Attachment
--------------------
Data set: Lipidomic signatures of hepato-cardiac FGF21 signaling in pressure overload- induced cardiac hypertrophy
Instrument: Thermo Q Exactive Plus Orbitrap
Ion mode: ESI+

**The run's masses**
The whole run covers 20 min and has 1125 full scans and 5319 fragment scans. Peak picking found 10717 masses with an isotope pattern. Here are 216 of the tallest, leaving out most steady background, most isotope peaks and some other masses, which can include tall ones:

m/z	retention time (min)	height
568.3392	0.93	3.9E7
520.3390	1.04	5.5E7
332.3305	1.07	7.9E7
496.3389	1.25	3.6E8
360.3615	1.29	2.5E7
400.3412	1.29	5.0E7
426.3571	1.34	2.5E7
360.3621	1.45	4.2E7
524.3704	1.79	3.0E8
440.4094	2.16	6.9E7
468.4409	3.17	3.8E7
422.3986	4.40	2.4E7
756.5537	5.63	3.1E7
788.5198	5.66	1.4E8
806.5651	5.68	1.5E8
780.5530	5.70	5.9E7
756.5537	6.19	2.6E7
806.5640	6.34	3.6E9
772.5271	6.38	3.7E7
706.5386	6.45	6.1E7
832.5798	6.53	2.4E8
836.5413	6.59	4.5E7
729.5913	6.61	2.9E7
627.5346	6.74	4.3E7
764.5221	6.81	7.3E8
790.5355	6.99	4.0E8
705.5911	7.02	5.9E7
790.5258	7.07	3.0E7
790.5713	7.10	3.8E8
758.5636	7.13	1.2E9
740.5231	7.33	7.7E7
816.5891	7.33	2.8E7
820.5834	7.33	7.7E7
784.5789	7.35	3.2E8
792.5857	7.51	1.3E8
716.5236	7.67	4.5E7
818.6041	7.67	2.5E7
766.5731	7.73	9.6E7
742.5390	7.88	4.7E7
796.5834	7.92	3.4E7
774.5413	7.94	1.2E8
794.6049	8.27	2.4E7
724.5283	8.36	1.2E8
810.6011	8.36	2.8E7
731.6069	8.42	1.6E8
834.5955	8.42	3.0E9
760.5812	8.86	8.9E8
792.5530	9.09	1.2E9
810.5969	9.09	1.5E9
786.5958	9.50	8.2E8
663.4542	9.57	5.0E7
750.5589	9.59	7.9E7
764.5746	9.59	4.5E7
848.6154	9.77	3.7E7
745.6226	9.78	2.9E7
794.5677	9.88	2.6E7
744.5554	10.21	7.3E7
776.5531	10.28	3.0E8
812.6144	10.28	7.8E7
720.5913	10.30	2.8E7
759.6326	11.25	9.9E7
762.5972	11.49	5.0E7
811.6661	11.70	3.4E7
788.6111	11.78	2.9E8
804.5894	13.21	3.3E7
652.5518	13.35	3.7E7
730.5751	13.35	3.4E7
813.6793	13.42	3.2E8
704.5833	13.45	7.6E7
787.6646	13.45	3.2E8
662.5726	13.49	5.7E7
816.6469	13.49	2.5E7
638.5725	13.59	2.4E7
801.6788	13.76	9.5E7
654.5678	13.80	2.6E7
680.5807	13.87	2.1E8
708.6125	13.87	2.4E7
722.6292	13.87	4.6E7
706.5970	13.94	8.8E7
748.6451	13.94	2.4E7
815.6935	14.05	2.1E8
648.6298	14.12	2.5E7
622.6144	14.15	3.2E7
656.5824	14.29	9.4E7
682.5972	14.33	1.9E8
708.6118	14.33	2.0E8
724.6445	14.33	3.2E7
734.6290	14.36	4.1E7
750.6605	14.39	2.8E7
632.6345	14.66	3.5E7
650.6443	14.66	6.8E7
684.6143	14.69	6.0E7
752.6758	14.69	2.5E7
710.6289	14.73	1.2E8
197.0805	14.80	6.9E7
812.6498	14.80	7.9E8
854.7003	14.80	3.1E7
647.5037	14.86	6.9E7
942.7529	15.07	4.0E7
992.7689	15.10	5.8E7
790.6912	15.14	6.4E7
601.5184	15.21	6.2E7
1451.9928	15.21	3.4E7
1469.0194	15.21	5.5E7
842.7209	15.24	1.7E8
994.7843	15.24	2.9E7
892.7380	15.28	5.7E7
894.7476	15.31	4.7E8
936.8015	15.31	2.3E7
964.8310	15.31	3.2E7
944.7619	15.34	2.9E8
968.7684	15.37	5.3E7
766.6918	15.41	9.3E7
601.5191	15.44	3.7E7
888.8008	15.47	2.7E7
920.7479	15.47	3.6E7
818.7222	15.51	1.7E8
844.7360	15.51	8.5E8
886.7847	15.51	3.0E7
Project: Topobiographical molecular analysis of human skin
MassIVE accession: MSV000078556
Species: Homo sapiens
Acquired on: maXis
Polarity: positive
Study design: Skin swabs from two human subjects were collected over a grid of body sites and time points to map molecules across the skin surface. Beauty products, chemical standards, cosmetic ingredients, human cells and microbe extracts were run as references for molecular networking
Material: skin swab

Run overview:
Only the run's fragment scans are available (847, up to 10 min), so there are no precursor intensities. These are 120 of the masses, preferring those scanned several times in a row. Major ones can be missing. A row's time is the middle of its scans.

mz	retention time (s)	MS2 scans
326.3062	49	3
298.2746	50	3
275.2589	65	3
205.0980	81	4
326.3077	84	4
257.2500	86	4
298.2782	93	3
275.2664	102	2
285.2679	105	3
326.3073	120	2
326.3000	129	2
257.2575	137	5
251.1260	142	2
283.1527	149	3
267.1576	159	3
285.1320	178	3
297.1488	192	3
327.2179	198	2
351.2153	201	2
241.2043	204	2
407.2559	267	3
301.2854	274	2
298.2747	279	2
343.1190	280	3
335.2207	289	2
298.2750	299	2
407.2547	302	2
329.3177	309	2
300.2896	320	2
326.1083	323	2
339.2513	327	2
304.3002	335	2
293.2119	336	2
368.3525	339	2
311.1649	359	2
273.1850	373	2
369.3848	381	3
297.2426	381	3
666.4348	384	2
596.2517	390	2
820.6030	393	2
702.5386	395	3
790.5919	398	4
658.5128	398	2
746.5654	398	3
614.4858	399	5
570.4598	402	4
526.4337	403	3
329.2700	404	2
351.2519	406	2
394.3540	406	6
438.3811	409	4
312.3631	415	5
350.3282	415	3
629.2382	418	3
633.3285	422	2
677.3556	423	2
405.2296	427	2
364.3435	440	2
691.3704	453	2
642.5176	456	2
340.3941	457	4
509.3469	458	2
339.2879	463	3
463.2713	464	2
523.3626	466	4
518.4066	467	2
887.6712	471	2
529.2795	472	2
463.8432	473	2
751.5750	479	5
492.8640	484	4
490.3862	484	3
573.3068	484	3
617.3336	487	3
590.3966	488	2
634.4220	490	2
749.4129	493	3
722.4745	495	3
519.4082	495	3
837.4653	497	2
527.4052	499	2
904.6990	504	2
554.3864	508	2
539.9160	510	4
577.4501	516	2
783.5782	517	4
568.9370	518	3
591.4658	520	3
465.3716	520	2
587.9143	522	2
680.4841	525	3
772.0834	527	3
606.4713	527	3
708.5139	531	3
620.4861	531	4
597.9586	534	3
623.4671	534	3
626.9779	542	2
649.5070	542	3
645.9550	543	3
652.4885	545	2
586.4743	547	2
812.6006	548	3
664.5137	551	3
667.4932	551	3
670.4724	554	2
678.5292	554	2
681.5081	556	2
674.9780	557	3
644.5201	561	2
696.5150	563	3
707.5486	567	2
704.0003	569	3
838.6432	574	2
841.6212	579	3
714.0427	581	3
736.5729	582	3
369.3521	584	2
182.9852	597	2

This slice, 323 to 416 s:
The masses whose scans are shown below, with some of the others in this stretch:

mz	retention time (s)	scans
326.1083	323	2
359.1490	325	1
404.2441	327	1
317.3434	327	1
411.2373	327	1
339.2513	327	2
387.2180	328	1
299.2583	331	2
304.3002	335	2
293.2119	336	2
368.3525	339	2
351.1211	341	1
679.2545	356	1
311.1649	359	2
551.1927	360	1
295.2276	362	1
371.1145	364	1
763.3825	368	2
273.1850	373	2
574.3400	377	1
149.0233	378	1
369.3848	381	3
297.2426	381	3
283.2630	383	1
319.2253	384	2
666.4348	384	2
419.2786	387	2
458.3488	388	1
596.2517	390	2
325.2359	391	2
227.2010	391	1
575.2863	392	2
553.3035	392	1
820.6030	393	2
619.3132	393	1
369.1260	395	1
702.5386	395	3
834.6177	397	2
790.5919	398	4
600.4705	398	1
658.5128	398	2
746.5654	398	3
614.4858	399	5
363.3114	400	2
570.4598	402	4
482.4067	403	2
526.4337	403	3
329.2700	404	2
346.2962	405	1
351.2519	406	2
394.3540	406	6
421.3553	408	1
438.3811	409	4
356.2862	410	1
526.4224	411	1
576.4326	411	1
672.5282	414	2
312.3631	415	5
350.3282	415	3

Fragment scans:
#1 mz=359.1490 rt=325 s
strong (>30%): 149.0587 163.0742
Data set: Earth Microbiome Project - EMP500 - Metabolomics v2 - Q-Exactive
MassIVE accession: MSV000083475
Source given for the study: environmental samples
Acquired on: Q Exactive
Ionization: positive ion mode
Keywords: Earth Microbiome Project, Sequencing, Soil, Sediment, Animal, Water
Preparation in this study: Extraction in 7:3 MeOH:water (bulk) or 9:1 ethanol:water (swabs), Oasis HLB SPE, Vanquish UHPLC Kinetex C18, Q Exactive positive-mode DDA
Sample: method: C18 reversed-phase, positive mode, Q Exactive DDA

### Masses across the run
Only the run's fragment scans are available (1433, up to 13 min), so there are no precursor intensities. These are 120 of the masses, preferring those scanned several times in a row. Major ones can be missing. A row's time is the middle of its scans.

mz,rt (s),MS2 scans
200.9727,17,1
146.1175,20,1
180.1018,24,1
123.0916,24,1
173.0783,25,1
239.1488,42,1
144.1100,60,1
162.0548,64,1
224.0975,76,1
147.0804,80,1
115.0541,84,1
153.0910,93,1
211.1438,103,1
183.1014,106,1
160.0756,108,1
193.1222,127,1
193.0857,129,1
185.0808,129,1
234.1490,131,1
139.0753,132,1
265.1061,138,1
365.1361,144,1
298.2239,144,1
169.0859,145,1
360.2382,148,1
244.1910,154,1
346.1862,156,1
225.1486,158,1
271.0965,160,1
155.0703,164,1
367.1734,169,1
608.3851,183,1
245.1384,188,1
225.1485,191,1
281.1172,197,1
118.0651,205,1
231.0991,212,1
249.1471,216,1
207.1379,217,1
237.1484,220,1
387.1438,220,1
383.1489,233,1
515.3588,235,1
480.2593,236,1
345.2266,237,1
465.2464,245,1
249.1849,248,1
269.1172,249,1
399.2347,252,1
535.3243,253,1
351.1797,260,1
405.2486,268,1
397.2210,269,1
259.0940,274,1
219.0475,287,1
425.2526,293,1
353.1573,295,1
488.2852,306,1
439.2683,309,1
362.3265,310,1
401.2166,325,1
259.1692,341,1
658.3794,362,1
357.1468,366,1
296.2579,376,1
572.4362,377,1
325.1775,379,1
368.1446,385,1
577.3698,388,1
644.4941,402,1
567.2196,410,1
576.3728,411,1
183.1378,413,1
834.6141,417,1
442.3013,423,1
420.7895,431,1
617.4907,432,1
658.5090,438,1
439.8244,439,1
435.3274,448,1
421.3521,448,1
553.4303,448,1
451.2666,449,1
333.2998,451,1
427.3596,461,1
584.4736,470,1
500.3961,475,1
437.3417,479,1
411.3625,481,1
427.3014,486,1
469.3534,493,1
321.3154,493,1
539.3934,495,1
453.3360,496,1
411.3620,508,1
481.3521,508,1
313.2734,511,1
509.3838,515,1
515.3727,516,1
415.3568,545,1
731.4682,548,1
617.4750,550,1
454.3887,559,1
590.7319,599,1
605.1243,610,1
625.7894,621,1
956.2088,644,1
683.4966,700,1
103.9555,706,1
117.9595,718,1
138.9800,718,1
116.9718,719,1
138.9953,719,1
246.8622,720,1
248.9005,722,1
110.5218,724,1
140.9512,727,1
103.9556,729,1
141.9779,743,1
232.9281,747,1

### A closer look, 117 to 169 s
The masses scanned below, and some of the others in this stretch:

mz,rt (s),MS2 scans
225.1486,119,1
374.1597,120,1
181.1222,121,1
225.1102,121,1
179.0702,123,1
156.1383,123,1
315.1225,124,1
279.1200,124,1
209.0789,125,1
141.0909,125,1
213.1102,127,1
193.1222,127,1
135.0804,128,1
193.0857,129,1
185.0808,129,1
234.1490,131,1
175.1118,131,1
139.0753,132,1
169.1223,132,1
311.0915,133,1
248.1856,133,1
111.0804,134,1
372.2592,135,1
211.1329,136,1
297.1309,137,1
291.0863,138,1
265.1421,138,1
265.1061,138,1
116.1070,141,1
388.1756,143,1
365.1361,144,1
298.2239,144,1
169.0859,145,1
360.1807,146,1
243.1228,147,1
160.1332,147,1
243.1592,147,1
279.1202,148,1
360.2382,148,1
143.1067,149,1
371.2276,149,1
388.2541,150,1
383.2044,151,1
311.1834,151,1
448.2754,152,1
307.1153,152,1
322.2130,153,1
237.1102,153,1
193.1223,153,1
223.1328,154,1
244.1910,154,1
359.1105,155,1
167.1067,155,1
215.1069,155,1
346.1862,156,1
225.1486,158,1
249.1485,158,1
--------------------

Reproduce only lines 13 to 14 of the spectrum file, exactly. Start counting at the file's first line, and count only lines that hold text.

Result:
426.3571	1.34	2.5E7
360.3621	1.45	4.2E7